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Jen >> Rickson's upa


3/19/09 5:43 PM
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Bolo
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Edited: 03/19/09 6:01 PM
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I read on the BJJ forum a brief description of Rickson Gracie's method of upa and how it differed and was more effective than the traditional upa. Once I read the description, I just got on the floor and did it Rickson's way and the traditional way to feel the difference in my own body.

The details that Rickson taught does actually make the upa movement much more effective. Based on what I felt in my own body when comparing the two methods, here's why......

- the traditional method actually causes a certain amount of counter rotation occur, in addition to shoulder elevation (on the side you are bridging towards). When the misalignment occurs, it does 2 things. First, your body cannot go into as much extension so it decreases the range of motion of your bridge. Second, the misaligment actually weakens your bridge because the force generated by different parts of your body are not all going in one direction, so in a way, you are fight yourself.

- with Rickson's method, your body stays aligned. I felt that the shoulder on the side I was bridging towards stayed down and did not elevate. I also felt my feet and hip automatically rotate at the same rate as much upper body. When My body was aligned, I felt a far greater amount of extension in my hips and spine. I so felt like my neck was not first placed in a position of flexion like the traditional upa which further kept my body more aligned.

So if bridging is part of your mount escapes, the details on Rickson's method can definitely improve your upa.
3/20/09 2:02 AM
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laqueus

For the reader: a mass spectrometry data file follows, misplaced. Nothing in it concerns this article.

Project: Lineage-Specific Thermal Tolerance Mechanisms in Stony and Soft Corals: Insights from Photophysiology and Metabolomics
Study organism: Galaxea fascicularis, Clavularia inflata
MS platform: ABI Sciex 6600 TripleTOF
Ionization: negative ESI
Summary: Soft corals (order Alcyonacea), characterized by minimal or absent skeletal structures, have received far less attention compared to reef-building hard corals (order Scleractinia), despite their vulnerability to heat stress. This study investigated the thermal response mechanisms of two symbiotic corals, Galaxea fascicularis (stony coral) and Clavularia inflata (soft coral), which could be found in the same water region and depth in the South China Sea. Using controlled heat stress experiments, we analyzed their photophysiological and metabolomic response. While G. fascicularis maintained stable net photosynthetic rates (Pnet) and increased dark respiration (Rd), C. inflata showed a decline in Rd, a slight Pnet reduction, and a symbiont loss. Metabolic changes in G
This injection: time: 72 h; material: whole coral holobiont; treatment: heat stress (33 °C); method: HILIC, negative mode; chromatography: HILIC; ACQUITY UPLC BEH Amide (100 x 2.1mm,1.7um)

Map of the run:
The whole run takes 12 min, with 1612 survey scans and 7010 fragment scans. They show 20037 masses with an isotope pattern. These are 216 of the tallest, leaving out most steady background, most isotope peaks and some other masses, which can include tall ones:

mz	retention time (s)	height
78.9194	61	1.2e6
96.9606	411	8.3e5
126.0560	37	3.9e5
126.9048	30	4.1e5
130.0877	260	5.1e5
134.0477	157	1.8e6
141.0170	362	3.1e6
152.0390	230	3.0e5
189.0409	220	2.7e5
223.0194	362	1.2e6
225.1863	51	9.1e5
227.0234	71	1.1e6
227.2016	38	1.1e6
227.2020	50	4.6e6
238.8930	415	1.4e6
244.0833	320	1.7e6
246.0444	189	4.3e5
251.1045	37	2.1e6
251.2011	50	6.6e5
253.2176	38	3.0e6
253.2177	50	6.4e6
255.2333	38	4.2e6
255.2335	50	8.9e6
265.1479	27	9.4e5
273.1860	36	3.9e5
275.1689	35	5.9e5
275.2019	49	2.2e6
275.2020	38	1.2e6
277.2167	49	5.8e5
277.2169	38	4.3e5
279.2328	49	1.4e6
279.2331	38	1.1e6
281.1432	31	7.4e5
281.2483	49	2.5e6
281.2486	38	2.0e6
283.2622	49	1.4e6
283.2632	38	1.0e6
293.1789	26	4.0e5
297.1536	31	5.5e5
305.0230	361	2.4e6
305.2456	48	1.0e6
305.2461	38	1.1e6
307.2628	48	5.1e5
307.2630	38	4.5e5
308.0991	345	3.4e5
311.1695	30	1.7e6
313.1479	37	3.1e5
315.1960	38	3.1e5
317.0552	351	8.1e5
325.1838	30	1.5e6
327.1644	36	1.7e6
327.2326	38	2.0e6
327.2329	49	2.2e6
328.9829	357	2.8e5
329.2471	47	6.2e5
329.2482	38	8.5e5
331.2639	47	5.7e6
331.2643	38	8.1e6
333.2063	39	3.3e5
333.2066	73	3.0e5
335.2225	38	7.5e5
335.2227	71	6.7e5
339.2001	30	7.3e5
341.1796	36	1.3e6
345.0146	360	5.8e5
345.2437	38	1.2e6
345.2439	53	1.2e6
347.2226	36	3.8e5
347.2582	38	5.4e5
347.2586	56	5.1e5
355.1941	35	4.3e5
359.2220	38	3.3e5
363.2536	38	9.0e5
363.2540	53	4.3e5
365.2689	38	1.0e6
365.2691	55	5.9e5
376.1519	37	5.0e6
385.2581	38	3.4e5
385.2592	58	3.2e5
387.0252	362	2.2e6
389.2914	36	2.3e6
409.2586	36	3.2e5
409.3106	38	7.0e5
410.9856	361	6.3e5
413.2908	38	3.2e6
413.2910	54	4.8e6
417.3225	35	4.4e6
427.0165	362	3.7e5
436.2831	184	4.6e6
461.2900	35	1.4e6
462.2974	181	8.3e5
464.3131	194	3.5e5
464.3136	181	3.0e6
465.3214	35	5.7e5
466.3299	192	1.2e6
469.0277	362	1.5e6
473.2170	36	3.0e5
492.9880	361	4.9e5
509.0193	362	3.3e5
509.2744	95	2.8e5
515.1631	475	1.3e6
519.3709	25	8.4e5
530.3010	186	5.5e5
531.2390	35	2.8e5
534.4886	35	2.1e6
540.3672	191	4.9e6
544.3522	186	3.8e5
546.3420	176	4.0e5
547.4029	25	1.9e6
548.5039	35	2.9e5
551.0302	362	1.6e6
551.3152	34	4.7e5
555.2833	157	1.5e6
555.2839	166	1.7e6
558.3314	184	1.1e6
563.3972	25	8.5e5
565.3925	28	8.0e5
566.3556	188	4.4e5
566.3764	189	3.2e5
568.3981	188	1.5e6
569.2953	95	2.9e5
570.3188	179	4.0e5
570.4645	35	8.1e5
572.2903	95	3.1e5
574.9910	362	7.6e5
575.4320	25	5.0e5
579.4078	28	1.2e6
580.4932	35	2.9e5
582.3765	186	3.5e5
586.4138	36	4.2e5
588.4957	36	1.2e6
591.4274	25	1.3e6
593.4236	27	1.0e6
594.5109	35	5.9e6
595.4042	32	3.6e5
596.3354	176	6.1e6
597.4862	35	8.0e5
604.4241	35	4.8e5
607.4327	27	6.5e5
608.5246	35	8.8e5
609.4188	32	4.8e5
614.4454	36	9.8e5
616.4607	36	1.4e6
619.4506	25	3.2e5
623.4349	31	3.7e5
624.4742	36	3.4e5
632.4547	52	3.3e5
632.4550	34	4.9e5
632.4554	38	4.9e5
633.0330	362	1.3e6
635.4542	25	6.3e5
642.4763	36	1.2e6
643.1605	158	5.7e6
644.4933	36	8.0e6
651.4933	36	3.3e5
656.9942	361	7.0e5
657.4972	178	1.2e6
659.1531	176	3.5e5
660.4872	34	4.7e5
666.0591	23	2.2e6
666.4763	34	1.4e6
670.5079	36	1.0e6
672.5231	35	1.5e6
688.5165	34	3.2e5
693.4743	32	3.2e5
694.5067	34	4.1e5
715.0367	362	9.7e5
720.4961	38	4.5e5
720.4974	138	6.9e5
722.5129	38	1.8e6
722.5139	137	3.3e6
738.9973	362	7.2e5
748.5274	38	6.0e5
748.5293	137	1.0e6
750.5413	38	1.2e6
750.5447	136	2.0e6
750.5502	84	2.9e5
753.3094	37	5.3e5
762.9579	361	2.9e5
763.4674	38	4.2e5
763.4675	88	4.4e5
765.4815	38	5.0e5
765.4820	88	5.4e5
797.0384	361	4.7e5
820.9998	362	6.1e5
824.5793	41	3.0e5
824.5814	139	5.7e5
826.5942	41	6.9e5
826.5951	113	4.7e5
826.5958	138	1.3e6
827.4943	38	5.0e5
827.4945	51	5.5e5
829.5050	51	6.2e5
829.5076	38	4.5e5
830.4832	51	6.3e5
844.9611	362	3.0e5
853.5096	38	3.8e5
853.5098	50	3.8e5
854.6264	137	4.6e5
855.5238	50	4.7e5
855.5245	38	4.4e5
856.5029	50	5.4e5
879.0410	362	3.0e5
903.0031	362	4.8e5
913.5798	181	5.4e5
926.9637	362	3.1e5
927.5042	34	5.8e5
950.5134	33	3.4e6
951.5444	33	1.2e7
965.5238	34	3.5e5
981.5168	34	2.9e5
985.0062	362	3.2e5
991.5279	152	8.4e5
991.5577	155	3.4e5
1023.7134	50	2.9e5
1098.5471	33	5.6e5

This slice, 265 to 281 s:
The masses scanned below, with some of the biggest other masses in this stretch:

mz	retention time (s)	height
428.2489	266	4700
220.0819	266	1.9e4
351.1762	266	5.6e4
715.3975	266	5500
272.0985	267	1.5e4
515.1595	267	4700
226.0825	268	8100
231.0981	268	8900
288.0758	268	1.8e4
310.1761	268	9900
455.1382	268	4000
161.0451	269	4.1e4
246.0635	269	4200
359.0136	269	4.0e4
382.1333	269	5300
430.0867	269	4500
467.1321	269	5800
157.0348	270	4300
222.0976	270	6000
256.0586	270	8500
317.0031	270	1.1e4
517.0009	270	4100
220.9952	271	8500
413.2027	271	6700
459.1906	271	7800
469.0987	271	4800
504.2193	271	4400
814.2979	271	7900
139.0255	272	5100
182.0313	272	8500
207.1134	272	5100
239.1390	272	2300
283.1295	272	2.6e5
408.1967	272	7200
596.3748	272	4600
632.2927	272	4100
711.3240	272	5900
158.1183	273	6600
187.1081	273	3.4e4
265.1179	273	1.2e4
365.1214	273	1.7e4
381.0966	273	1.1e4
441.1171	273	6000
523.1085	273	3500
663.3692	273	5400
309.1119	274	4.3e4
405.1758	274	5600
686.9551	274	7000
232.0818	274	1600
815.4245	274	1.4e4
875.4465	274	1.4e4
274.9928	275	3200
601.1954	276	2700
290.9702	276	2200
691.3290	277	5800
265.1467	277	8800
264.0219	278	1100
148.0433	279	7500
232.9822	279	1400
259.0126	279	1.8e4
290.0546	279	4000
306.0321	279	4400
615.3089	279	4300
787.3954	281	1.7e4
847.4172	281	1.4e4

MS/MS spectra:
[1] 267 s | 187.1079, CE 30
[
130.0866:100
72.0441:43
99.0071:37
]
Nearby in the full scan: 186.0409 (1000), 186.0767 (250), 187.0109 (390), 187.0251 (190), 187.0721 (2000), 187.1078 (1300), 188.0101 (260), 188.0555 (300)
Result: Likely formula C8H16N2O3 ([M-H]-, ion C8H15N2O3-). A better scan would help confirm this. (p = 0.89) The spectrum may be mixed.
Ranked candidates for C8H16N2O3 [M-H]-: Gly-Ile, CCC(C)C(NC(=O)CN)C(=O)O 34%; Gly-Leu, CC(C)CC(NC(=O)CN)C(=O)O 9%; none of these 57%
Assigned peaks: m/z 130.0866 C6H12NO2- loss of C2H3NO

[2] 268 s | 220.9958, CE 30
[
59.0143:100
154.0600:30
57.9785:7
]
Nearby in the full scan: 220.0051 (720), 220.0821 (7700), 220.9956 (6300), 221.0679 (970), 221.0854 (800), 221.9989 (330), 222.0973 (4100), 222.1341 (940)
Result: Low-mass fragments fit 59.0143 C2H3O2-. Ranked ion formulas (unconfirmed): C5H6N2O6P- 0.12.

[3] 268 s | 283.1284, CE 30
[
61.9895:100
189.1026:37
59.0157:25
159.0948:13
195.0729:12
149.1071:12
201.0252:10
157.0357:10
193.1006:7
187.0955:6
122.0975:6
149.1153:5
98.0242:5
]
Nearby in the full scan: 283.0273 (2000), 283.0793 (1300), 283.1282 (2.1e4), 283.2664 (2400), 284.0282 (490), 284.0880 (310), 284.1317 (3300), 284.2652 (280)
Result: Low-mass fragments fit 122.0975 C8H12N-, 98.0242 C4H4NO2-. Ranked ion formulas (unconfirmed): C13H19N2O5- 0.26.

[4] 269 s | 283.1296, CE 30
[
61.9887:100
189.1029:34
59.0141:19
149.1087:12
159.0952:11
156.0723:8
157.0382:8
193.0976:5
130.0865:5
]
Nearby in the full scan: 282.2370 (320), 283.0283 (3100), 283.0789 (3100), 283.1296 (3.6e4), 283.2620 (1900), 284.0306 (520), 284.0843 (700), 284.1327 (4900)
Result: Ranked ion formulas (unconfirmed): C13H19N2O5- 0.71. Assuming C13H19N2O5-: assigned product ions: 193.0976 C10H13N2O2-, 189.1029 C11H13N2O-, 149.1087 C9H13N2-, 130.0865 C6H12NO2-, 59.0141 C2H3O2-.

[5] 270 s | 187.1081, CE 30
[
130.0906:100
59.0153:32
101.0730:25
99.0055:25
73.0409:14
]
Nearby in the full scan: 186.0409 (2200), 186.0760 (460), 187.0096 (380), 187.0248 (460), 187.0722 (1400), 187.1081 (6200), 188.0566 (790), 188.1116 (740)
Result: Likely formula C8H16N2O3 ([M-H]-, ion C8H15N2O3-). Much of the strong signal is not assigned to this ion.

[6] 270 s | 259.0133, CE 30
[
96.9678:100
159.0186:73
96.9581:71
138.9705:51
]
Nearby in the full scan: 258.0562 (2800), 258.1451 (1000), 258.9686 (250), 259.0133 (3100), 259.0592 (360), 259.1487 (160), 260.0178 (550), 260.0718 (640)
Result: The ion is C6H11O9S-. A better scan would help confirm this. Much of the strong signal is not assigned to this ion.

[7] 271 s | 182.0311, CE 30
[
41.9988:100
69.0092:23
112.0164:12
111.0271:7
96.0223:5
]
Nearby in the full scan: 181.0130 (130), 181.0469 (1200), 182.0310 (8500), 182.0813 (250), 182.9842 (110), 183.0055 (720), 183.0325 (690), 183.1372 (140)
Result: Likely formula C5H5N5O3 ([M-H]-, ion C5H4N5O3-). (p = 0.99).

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Any chance for a link to the forum post with the description?
3/25/09 1:37 AM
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I don't recall the exact thread as there are now a couple long threads about Rickson. The description was along the lines of bridging over your trap versus your shoulder.
3/25/09 7:58 AM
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laqueus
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http://www.youtube.com/watch?v=wH31NDIlFIM - something like what he does here?
3/25/09 12:02 PM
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I didn't see him do any bridging in that video.
3/25/09 4:58 PM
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laqueus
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Around 1:20. He kicks his legs over, but it it looks like he's going over his lat, and one of the threads I found mentioned he looks in the direction he's bridging, which he does here.
3/25/09 5:35 PM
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That didn't look like a bridge in the video clip. It looked like a backward roll.

Yes, the description did talk about looking in the direction of the bridge as you want all the forces generated by your body going in the same direction.
3/27/09 10:58 PM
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Edited: 03/27/09 11:00 PM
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By the way, when I did this movement, I felt the foot on the opposite side of the trap have more weight on the inside edge of the foot and the other foot immediately began to have more weight leaning on the outside edge, turning my hips into the direction of the bridge right away). Along with that I felt most of the driving power came from the foot/leg that was opposite to the trap I was bridging over. Similarly, I felt that when I wanted to turn over, I felt like the leg/foot on the same side wanted to shoot under and back rather than having the opposite leg step over. I felt like this would maintain more power the entire time rather than eventually place weight on the leg that felt weaker.

This stuff with the legs wasn't mentioned in the description so I don't know if Rickson did this or address it, but I just thought I would mention what I felt in my body when doing it. Maybe someone else who tried the movement can tell me if they felt the same thing.